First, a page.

Blaming Jews as a group for the death of Jesus is the seed of anti-Semitism, and Gibson's film was designed to nurture that lie and ancient hatreds, Adler said.

"If it weren't for organized religion, you wouldn't have the holocaust. Religion is the most divisive force ever created by mankind," Adler said.

Divisions created by hate are not possible when there is mutual respect, Adler said. All people are of one race -- the human race -- and basic respect for the humanity in everyone is necessary to snuff out hate, Adler said.

"I don't love or like everyone, however in order for us to survive as a nation, we must learn to respect each other. Don't love me, don't like me, just respect me as a human being," Adler said.


© Laramie Boomerang


Holocaust survivor: Anti-Semitism survives


Star-Tribune correspondent

 LARAMIE -- Exhausted by a grimy, two-day train trip to an unknown destination, the Jews were told to remember what hook they hung their clothes on. That way, they would be able to reclaim their own when they came back from the showers.

The guards who told them this knew that these people would never put their clothes back on. The destination was the Auschwitz-Birkenau Extermination and Selection Camp. The shower was a gas chamber. The seemingly considerate words were a bit of gratuitous cruelty in the horror of the Holocaust.

After the bodies were taken to the crematorium, the guards "would go home on leave, play with their little children, go to church and pray, and come back to continue the same evil over and over again," Holocaust survivor Jack Adler of Denver said Wednesday.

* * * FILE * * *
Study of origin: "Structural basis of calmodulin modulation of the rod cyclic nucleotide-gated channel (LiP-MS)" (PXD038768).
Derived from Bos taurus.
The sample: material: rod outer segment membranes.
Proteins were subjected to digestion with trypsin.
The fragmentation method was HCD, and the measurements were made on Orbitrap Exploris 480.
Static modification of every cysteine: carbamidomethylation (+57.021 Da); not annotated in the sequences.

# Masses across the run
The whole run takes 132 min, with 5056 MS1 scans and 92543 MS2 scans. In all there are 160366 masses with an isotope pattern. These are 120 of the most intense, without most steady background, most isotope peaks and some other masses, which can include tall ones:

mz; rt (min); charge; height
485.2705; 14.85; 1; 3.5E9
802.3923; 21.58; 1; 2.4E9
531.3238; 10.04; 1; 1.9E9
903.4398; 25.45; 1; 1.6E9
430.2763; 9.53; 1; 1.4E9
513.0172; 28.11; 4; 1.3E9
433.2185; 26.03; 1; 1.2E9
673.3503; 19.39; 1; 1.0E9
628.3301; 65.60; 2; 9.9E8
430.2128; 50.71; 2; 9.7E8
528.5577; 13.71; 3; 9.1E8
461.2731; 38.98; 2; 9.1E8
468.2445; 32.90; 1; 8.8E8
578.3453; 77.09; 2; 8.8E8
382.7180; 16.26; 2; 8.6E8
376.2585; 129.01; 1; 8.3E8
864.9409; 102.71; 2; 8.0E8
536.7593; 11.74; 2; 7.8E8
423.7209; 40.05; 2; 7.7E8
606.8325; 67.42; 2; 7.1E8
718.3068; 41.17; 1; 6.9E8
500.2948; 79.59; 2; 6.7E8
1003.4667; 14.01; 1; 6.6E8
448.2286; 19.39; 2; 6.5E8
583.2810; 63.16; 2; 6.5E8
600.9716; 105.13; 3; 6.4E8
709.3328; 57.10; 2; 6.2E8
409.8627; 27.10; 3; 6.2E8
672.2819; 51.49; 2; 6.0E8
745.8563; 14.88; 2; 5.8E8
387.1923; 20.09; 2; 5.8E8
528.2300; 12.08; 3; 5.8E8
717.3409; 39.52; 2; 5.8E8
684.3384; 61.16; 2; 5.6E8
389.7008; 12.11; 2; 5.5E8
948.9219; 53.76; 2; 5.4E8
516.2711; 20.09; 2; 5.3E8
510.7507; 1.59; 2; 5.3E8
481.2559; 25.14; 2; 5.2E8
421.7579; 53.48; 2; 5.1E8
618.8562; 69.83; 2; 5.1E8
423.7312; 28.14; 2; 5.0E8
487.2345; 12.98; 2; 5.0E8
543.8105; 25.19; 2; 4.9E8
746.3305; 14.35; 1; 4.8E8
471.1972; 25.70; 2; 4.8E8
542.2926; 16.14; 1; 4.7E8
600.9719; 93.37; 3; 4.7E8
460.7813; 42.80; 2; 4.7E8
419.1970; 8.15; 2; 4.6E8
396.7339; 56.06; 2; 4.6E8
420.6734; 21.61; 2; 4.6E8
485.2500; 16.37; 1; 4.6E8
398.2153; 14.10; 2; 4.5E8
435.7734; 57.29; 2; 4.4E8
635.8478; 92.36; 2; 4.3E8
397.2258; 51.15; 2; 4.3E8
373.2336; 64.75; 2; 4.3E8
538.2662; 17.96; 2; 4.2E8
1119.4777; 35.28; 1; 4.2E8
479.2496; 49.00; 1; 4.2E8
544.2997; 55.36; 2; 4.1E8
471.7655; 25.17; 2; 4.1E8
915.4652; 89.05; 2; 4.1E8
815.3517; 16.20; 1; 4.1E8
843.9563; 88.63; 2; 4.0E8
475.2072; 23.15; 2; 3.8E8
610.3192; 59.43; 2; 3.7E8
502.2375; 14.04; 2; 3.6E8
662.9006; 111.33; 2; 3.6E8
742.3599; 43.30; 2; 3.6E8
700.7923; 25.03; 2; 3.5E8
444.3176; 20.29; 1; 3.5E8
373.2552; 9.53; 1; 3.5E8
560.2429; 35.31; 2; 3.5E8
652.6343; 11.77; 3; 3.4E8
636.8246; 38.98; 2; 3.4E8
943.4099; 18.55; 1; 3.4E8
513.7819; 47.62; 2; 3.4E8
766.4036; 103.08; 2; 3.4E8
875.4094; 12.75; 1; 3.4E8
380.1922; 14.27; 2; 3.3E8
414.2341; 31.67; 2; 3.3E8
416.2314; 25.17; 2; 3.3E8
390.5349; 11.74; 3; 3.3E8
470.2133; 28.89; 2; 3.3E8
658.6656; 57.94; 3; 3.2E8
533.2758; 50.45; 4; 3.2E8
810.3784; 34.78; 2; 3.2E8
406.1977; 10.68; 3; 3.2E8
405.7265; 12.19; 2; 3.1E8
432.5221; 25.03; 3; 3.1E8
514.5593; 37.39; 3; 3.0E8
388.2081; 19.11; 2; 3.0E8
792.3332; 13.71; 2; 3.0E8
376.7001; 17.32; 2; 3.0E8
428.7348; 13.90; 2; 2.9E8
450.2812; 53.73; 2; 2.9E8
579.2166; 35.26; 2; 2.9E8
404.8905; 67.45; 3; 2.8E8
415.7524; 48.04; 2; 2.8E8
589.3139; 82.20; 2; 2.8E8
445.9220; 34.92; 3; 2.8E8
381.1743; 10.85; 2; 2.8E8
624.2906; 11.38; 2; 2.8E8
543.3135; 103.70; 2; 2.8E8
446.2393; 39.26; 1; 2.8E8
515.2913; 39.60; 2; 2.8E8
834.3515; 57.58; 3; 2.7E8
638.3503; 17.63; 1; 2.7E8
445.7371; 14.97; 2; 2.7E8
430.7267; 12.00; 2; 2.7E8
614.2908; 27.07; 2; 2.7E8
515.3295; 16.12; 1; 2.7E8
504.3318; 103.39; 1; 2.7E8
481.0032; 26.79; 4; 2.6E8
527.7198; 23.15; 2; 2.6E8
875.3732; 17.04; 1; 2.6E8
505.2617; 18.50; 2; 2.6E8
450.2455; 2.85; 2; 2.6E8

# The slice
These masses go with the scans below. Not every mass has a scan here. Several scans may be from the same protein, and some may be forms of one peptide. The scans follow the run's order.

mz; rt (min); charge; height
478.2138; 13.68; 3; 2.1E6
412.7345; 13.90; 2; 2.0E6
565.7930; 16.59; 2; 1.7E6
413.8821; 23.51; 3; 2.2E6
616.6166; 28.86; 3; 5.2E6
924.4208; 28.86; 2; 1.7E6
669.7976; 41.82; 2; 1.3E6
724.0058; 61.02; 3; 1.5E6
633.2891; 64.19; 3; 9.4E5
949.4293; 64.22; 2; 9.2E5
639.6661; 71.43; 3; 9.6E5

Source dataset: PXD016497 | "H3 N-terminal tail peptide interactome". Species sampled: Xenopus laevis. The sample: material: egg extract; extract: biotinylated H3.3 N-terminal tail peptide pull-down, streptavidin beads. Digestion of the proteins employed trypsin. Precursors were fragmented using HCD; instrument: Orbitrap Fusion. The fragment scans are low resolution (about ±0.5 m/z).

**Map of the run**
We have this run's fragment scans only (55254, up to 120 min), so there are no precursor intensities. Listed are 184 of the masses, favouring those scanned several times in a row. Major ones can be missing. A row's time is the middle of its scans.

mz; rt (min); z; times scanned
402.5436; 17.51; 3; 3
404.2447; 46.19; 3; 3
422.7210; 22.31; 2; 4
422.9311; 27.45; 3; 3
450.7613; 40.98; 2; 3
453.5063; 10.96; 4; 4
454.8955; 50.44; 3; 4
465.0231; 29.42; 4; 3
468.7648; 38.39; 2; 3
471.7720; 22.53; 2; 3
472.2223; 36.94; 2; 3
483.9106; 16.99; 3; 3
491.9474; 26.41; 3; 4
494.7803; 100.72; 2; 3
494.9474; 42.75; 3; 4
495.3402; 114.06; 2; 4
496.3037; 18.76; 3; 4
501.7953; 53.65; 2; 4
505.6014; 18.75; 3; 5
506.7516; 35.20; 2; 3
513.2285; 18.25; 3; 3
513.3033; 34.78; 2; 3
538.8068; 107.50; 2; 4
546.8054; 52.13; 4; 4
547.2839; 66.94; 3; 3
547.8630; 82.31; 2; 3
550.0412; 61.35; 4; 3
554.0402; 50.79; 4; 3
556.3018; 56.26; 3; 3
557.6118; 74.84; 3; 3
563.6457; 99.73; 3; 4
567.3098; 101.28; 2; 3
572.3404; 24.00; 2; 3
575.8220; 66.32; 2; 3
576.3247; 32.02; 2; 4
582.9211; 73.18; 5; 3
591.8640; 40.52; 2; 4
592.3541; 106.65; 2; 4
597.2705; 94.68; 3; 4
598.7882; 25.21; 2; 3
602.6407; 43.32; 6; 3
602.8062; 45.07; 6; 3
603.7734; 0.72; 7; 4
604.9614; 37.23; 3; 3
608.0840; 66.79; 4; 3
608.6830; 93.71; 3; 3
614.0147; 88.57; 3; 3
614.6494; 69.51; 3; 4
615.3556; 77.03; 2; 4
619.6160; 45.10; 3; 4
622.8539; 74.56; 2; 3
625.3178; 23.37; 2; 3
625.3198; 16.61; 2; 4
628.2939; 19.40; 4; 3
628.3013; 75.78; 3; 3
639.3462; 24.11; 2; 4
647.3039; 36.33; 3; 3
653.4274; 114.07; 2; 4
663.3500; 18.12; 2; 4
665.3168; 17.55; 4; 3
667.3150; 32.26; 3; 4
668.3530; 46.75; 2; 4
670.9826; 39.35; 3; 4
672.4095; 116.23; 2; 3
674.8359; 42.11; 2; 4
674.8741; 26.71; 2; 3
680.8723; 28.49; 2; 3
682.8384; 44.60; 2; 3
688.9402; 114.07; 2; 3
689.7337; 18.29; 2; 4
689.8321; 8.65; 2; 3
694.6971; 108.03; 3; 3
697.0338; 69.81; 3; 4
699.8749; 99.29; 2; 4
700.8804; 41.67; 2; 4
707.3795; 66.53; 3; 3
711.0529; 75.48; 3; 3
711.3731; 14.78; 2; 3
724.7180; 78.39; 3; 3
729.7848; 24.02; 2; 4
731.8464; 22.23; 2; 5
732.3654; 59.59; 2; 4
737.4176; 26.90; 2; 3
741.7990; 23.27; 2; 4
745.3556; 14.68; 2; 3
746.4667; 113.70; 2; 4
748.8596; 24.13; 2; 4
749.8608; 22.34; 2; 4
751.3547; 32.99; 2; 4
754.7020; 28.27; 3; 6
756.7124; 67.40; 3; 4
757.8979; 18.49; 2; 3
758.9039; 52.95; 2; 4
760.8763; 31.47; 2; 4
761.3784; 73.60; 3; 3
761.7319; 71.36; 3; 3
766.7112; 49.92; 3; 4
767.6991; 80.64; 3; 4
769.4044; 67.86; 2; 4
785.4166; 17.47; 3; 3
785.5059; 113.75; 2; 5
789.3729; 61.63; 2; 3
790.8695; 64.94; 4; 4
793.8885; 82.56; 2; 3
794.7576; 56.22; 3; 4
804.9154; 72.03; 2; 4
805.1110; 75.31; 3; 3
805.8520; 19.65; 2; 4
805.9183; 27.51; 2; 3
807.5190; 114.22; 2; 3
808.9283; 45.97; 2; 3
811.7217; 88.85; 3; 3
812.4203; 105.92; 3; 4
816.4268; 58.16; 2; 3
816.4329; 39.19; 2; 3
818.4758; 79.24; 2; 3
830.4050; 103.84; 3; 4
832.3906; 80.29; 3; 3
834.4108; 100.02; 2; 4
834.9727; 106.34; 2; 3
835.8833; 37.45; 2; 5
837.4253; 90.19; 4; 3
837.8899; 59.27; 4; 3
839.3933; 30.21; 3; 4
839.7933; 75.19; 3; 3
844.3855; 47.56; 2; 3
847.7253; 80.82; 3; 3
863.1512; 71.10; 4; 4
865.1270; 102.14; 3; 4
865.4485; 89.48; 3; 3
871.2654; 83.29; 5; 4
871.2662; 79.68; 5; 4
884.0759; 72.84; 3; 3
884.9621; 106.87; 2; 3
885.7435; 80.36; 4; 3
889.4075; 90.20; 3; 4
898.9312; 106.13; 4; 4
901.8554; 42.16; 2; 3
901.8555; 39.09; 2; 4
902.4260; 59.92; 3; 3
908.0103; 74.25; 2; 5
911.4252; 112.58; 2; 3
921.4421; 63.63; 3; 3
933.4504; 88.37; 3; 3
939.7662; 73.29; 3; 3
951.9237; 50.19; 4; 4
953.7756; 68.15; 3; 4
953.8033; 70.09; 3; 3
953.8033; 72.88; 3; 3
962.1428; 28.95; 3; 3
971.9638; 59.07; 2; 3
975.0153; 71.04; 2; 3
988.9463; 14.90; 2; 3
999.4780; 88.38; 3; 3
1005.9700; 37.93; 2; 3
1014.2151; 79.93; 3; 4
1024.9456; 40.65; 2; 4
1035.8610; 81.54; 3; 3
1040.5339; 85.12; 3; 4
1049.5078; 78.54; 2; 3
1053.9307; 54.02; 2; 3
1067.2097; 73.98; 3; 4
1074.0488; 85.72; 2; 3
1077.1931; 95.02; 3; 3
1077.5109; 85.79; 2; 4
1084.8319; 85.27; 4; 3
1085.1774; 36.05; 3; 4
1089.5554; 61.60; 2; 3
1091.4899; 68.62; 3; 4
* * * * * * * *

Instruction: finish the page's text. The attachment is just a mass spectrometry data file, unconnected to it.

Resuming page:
Adler, 76, was 10 years old in September 1939 when Nazi soldiers marched into Pabianice, Poland, where his family owned a textile business. Along with other Jews in the town, they were moved to a ghetto in the Polish city of Lodz, where they were held virtual prisoners. His mother and brother died there. In 1944, Adler and his father and two sisters were sent to Auschwitz/Birkenau. His sisters were killed. He and his father were later sent to a work camp at Kaufering, Germany.

Young Jack was later sent to the German concentration camp at Dachau. He was the only member of the family to survive the camps.

Speaking to a mostly student audience that jammed the University of Wyoming College of Agriculture auditorium, Adler said, "Adolf Hitler did not create anti-Semitism, nor did the Nazis. They were students of the anti-Semitism that had existed for many centuries."

Hate groups are still thriving in many parts of the world, he told the students, and "it is up to you to make sure they never succeed."

In his native Poland, he said, "the core of anti-Semitism survives," and he has "no desire to go back there" as long as it does.

His stories were not all about cruelty. At one camp, his chores included cleaning the commanding S.S. colonel's wood-burning stove daily. In the ashes, he said, he regularly found neatly wrapped bits of bread and bacon that he could share with his father.

"He wanted me to find that, or else he would have thrown it into the garbage," he said.

After he was beaten by a guard one day, he said, the commander, an S.S. officer, asked him to point out the guard who had done it. Despite his fear of reprisal, he did so, and the commander duly disciplined the guard.

"He was a decent human being who got caught up in something over his head, as I am sure were many other Germans," he said.

Adler's speech was the first of three planned this semester as part of the UW Graduate School's Distinguished Speaker Series.


Star-Tribune correspondent W. Dale Nelson can be reached at wdnelson@bresnan.net

Copyright © 2005 by the Casper Star-Tribune published by Lee Publications, Inc., a subsidiary of Lee Enterprises, Incorporated